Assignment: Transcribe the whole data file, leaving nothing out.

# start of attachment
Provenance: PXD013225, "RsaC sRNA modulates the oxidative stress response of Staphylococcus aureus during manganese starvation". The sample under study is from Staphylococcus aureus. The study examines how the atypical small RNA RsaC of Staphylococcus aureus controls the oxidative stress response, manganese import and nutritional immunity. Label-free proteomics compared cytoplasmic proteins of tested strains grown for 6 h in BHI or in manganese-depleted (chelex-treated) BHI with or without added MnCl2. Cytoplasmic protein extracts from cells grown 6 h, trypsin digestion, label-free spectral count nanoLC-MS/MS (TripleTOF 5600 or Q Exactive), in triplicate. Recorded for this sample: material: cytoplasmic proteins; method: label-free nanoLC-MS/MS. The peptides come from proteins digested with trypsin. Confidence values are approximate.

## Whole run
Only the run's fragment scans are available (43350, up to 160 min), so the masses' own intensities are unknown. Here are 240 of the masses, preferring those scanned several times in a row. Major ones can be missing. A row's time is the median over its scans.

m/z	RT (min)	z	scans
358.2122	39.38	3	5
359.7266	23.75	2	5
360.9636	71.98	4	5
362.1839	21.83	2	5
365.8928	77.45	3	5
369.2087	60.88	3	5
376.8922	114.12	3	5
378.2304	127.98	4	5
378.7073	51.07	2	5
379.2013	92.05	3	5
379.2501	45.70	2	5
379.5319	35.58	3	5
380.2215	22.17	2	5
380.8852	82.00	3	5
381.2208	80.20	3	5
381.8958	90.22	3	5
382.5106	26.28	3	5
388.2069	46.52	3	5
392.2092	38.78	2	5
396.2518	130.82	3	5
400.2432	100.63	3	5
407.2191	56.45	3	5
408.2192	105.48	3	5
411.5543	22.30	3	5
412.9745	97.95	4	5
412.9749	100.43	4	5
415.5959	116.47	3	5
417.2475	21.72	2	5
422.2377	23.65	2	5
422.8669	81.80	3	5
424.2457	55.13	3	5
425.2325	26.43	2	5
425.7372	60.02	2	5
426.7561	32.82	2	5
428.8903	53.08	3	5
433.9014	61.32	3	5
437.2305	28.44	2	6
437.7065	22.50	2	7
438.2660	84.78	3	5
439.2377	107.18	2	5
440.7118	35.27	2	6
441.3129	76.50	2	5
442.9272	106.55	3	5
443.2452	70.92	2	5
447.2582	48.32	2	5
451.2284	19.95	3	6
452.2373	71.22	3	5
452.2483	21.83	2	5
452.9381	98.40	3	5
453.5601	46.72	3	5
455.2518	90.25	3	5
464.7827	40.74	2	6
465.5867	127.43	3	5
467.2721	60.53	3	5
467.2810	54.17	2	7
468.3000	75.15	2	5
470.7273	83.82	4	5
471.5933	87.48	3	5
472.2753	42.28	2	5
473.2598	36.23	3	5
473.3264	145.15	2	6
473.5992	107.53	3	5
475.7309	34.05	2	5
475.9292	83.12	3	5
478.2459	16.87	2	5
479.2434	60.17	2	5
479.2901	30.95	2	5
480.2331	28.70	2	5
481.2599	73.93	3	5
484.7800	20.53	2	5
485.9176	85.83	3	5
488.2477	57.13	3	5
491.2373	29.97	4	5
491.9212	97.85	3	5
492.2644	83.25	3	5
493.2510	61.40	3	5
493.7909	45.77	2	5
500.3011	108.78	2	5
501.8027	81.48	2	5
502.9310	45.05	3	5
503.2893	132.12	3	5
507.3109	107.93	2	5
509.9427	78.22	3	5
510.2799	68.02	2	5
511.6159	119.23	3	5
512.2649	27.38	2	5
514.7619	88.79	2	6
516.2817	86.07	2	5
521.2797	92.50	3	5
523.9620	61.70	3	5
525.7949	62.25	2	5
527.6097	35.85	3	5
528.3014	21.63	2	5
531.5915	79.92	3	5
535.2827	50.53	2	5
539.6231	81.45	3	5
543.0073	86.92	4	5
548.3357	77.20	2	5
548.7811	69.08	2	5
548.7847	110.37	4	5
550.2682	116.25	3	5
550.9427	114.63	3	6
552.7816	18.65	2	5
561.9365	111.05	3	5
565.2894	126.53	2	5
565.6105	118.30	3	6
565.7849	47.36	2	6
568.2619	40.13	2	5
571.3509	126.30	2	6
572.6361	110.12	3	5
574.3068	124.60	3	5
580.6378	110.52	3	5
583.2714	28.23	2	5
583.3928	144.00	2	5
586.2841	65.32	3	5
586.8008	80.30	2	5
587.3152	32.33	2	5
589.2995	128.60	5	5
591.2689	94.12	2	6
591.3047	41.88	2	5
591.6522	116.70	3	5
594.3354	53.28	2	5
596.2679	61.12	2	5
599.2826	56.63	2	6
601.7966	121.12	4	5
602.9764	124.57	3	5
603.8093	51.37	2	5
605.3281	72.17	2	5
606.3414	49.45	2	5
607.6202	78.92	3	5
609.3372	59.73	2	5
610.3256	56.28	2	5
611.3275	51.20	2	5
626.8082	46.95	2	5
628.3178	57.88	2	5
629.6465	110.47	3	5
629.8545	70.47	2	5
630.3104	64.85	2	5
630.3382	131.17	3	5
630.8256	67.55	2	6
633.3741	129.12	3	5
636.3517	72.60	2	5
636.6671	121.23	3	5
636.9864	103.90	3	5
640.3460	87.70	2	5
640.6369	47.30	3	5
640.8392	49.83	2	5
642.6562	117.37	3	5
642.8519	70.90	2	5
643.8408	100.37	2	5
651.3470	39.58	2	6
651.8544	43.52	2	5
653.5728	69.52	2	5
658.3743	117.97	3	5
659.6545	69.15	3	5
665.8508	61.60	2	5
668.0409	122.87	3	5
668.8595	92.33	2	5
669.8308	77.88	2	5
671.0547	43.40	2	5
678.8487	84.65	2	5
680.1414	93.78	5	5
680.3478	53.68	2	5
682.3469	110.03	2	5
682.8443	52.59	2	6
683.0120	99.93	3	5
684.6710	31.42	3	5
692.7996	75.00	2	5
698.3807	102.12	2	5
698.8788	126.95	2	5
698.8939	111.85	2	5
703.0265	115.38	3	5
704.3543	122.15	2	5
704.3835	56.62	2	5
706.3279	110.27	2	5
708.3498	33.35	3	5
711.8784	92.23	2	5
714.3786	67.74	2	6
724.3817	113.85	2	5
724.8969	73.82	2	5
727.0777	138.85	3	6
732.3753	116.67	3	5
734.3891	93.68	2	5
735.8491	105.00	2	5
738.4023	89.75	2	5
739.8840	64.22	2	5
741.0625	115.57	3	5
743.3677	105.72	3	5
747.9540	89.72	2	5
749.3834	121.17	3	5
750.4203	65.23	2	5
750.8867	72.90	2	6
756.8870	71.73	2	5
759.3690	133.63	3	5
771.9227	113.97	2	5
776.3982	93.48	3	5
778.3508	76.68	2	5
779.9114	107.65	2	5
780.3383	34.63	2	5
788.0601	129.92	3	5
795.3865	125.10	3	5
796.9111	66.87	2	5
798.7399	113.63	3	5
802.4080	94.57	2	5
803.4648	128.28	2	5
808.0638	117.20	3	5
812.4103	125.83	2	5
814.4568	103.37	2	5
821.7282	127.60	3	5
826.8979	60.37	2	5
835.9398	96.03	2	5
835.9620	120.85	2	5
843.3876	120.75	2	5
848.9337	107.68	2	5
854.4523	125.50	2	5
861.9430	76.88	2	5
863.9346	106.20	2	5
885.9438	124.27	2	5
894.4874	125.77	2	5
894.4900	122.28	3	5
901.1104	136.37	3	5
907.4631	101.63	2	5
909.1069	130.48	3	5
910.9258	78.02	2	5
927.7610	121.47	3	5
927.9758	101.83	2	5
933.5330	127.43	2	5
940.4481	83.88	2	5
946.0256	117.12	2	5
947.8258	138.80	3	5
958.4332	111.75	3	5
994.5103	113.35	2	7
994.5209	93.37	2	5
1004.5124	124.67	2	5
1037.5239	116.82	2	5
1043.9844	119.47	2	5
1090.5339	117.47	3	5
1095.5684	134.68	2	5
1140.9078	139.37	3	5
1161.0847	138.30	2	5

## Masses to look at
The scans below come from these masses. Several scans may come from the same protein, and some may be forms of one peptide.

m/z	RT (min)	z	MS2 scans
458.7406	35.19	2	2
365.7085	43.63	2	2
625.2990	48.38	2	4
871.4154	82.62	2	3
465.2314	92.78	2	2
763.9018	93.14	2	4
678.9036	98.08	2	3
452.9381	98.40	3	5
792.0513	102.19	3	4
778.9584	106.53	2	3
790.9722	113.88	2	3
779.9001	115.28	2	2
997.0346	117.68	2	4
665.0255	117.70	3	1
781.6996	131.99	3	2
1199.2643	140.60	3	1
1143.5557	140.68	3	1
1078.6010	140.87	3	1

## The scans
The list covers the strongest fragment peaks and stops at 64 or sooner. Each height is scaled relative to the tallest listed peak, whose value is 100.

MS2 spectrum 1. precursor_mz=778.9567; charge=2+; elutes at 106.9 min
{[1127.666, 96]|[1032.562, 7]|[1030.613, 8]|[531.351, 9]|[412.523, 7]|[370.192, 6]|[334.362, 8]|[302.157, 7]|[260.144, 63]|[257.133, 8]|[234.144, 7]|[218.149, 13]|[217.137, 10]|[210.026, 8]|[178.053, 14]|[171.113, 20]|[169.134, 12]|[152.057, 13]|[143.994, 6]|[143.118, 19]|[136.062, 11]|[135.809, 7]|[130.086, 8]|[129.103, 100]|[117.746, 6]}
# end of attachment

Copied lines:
Provenance: PXD013225, "RsaC sRNA modulates the oxidative stress response of Staphylococcus aureus during manganese starvation". The sample under study is from Staphylococcus aureus. The study examines how the atypical small RNA RsaC of Staphylococcus aureus controls the oxidative stress response, manganese import and nutritional immunity. Label-free proteomics compared cytoplasmic proteins of tested strains grown for 6 h in BHI or in manganese-depleted (chelex-treated) BHI with or without added MnCl2. Cytoplasmic protein extracts from cells grown 6 h, trypsin digestion, label-free spectral count nanoLC-MS/MS (TripleTOF 5600 or Q Exactive), in triplicate. Recorded for this sample: material: cytoplasmic proteins; method: label-free nanoLC-MS/MS. The peptides come from proteins digested with trypsin. Confidence values are approximate.

## Whole run
Only the run's fragment scans are available (43350, up to 160 min), so the masses' own intensities are unknown. Here are 240 of the masses, preferring those scanned several times in a row. Major ones can be missing. A row's time is the median over its scans.

m/z	RT (min)	z	scans
358.2122	39.38	3	5
359.7266	23.75	2	5
360.9636	71.98	4	5
362.1839	21.83	2	5
365.8928	77.45	3	5
369.2087	60.88	3	5
376.8922	114.12	3	5
378.2304	127.98	4	5
378.7073	51.07	2	5
379.2013	92.05	3	5
379.2501	45.70	2	5
379.5319	35.58	3	5
380.2215	22.17	2	5
380.8852	82.00	3	5
381.2208	80.20	3	5
381.8958	90.22	3	5
382.5106	26.28	3	5
388.2069	46.52	3	5
392.2092	38.78	2	5
396.2518	130.82	3	5
400.2432	100.63	3	5
407.2191	56.45	3	5
408.2192	105.48	3	5
411.5543	22.30	3	5
412.9745	97.95	4	5
412.9749	100.43	4	5
415.5959	116.47	3	5
417.2475	21.72	2	5
422.2377	23.65	2	5
422.8669	81.80	3	5
424.2457	55.13	3	5
425.2325	26.43	2	5
425.7372	60.02	2	5
426.7561	32.82	2	5
428.8903	53.08	3	5
433.9014	61.32	3	5
437.2305	28.44	2	6
437.7065	22.50	2	7
438.2660	84.78	3	5
439.2377	107.18	2	5
440.7118	35.27	2	6
441.3129	76.50	2	5
442.9272	106.55	3	5
443.2452	70.92	2	5
447.2582	48.32	2	5
451.2284	19.95	3	6
452.2373	71.22	3	5
452.2483	21.83	2	5
452.9381	98.40	3	5
453.5601	46.72	3	5
455.2518	90.25	3	5
464.7827	40.74	2	6
465.5867	127.43	3	5
467.2721	60.53	3	5
467.2810	54.17	2	7
468.3000	75.15	2	5
470.7273	83.82	4	5
471.5933	87.48	3	5
472.2753	42.28	2	5
473.2598	36.23	3	5
473.3264	145.15	2	6
473.5992	107.53	3	5
475.7309	34.05	2	5
475.9292	83.12	3	5
478.2459	16.87	2	5
479.2434	60.17	2	5
479.2901	30.95	2	5
480.2331	28.70	2	5
481.2599	73.93	3	5
484.7800	20.53	2	5
485.9176	85.83	3	5
488.2477	57.13	3	5
491.2373	29.97	4	5
491.9212	97.85	3	5
492.2644	83.25	3	5
493.2510	61.40	3	5
493.7909	45.77	2	5
500.3011	108.78	2	5
501.8027	81.48	2	5
502.9310	45.05	3	5
503.2893	132.12	3	5
507.3109	107.93	2	5
509.9427	78.22	3	5
510.2799	68.02	2	5
511.6159	119.23	3	5
512.2649	27.38	2	5
514.7619	88.79	2	6
516.2817	86.07	2	5
521.2797	92.50	3	5
523.9620	61.70	3	5
525.7949	62.25	2	5
527.6097	35.85	3	5
528.3014	21.63	2	5
531.5915	79.92	3	5
535.2827	50.53	2	5
539.6231	81.45	3	5
543.0073	86.92	4	5
548.3357	77.20	2	5
548.7811	69.08	2	5
548.7847	110.37	4	5
550.2682	116.25	3	5
550.9427	114.63	3	6
552.7816	18.65	2	5
561.9365	111.05	3	5
565.2894	126.53	2	5
565.6105	118.30	3	6
565.7849	47.36	2	6
568.2619	40.13	2	5
571.3509	126.30	2	6
572.6361	110.12	3	5
574.3068	124.60	3	5
580.6378	110.52	3	5
583.2714	28.23	2	5
583.3928	144.00	2	5
586.2841	65.32	3	5
586.8008	80.30	2	5
587.3152	32.33	2	5
589.2995	128.60	5	5
591.2689	94.12	2	6
591.3047	41.88	2	5
591.6522	116.70	3	5
594.3354	53.28	2	5
596.2679	61.12	2	5
599.2826	56.63	2	6
601.7966	121.12	4	5
602.9764	124.57	3	5
603.8093	51.37	2	5
605.3281	72.17	2	5
606.3414	49.45	2	5
607.6202	78.92	3	5
609.3372	59.73	2	5
610.3256	56.28	2	5
611.3275	51.20	2	5
626.8082	46.95	2	5
628.3178	57.88	2	5
629.6465	110.47	3	5
629.8545	70.47	2	5
630.3104	64.85	2	5
630.3382	131.17	3	5
630.8256	67.55	2	6
633.3741	129.12	3	5
636.3517	72.60	2	5
636.6671	121.23	3	5
636.9864	103.90	3	5
640.3460	87.70	2	5
640.6369	47.30	3	5
640.8392	49.83	2	5
642.6562	117.37	3	5
642.8519	70.90	2	5
643.8408	100.37	2	5
651.3470	39.58	2	6
651.8544	43.52	2	5
653.5728	69.52	2	5
658.3743	117.97	3	5
659.6545	69.15	3	5
665.8508	61.60	2	5
668.0409	122.87	3	5
668.8595	92.33	2	5
669.8308	77.88	2	5
671.0547	43.40	2	5
678.8487	84.65	2	5
680.1414	93.78	5	5
680.3478	53.68	2	5
682.3469	110.03	2	5
682.8443	52.59	2	6
683.0120	99.93	3	5
684.6710	31.42	3	5
692.7996	75.00	2	5
698.3807	102.12	2	5
698.8788	126.95	2	5
698.8939	111.85	2	5
703.0265	115.38	3	5
704.3543	122.15	2	5
704.3835	56.62	2	5
706.3279	110.27	2	5
708.3498	33.35	3	5
711.8784	92.23	2	5
714.3786	67.74	2	6
724.3817	113.85	2	5
724.8969	73.82	2	5
727.0777	138.85	3	6
732.3753	116.67	3	5
734.3891	93.68	2	5
735.8491	105.00	2	5
738.4023	89.75	2	5
739.8840	64.22	2	5
741.0625	115.57	3	5
743.3677	105.72	3	5
747.9540	89.72	2	5
749.3834	121.17	3	5
750.4203	65.23	2	5
750.8867	72.90	2	6
756.8870	71.73	2	5
759.3690	133.63	3	5
771.9227	113.97	2	5
776.3982	93.48	3	5
778.3508	76.68	2	5
779.9114	107.65	2	5
780.3383	34.63	2	5
788.0601	129.92	3	5
795.3865	125.10	3	5
796.9111	66.87	2	5
798.7399	113.63	3	5
802.4080	94.57	2	5
803.4648	128.28	2	5
808.0638	117.20	3	5
812.4103	125.83	2	5
814.4568	103.37	2	5
821.7282	127.60	3	5
826.8979	60.37	2	5
835.9398	96.03	2	5
835.9620	120.85	2	5
843.3876	120.75	2	5
848.9337	107.68	2	5
854.4523	125.50	2	5
861.9430	76.88	2	5
863.9346	106.20	2	5
885.9438	124.27	2	5
894.4874	125.77	2	5
894.4900	122.28	3	5
901.1104	136.37	3	5
907.4631	101.63	2	5
909.1069	130.48	3	5
910.9258	78.02	2	5
927.7610	121.47	3	5
927.9758	101.83	2	5
933.5330	127.43	2	5
940.4481	83.88	2	5
946.0256	117.12	2	5
947.8258	138.80	3	5
958.4332	111.75	3	5
994.5103	113.35	2	7
994.5209	93.37	2	5
1004.5124	124.67	2	5
1037.5239	116.82	2	5
1043.9844	119.47	2	5
1090.5339	117.47	3	5
1095.5684	134.68	2	5
1140.9078	139.37	3	5
1161.0847	138.30	2	5

## Masses to look at
The scans below come from these masses. Several scans may come from the same protein, and some may be forms of one peptide.

m/z	RT (min)	z	MS2 scans
458.7406	35.19	2	2
365.7085	43.63	2	2
625.2990	48.38	2	4
871.4154	82.62	2	3
465.2314	92.78	2	2
763.9018	93.14	2	4
678.9036	98.08	2	3
452.9381	98.40	3	5
792.0513	102.19	3	4
778.9584	106.53	2	3
790.9722	113.88	2	3
779.9001	115.28	2	2
997.0346	117.68	2	4
665.0255	117.70	3	1
781.6996	131.99	3	2
1199.2643	140.60	3	1
1143.5557	140.68	3	1
1078.6010	140.87	3	1

## The scans
The list covers the strongest fragment peaks and stops at 64 or sooner. Each height is scaled relative to the tallest listed peak, whose value is 100.

MS2 spectrum 1. precursor_mz=778.9567; charge=2+; elutes at 106.9 min
{[1127.666, 96]|[1032.562, 7]|[1030.613, 8]|[531.351, 9]|[412.523, 7]|[370.192, 6]|[334.362, 8]|[302.157, 7]|[260.144, 63]|[257.133, 8]|[234.144, 7]|[218.149, 13]|[217.137, 10]|[210.026, 8]|[178.053, 14]|[171.113, 20]|[169.134, 12]|[152.057, 13]|[143.994, 6]|[143.118, 19]|[136.062, 11]|[135.809, 7]|[130.086, 8]|[129.103, 100]|[117.746, 6]}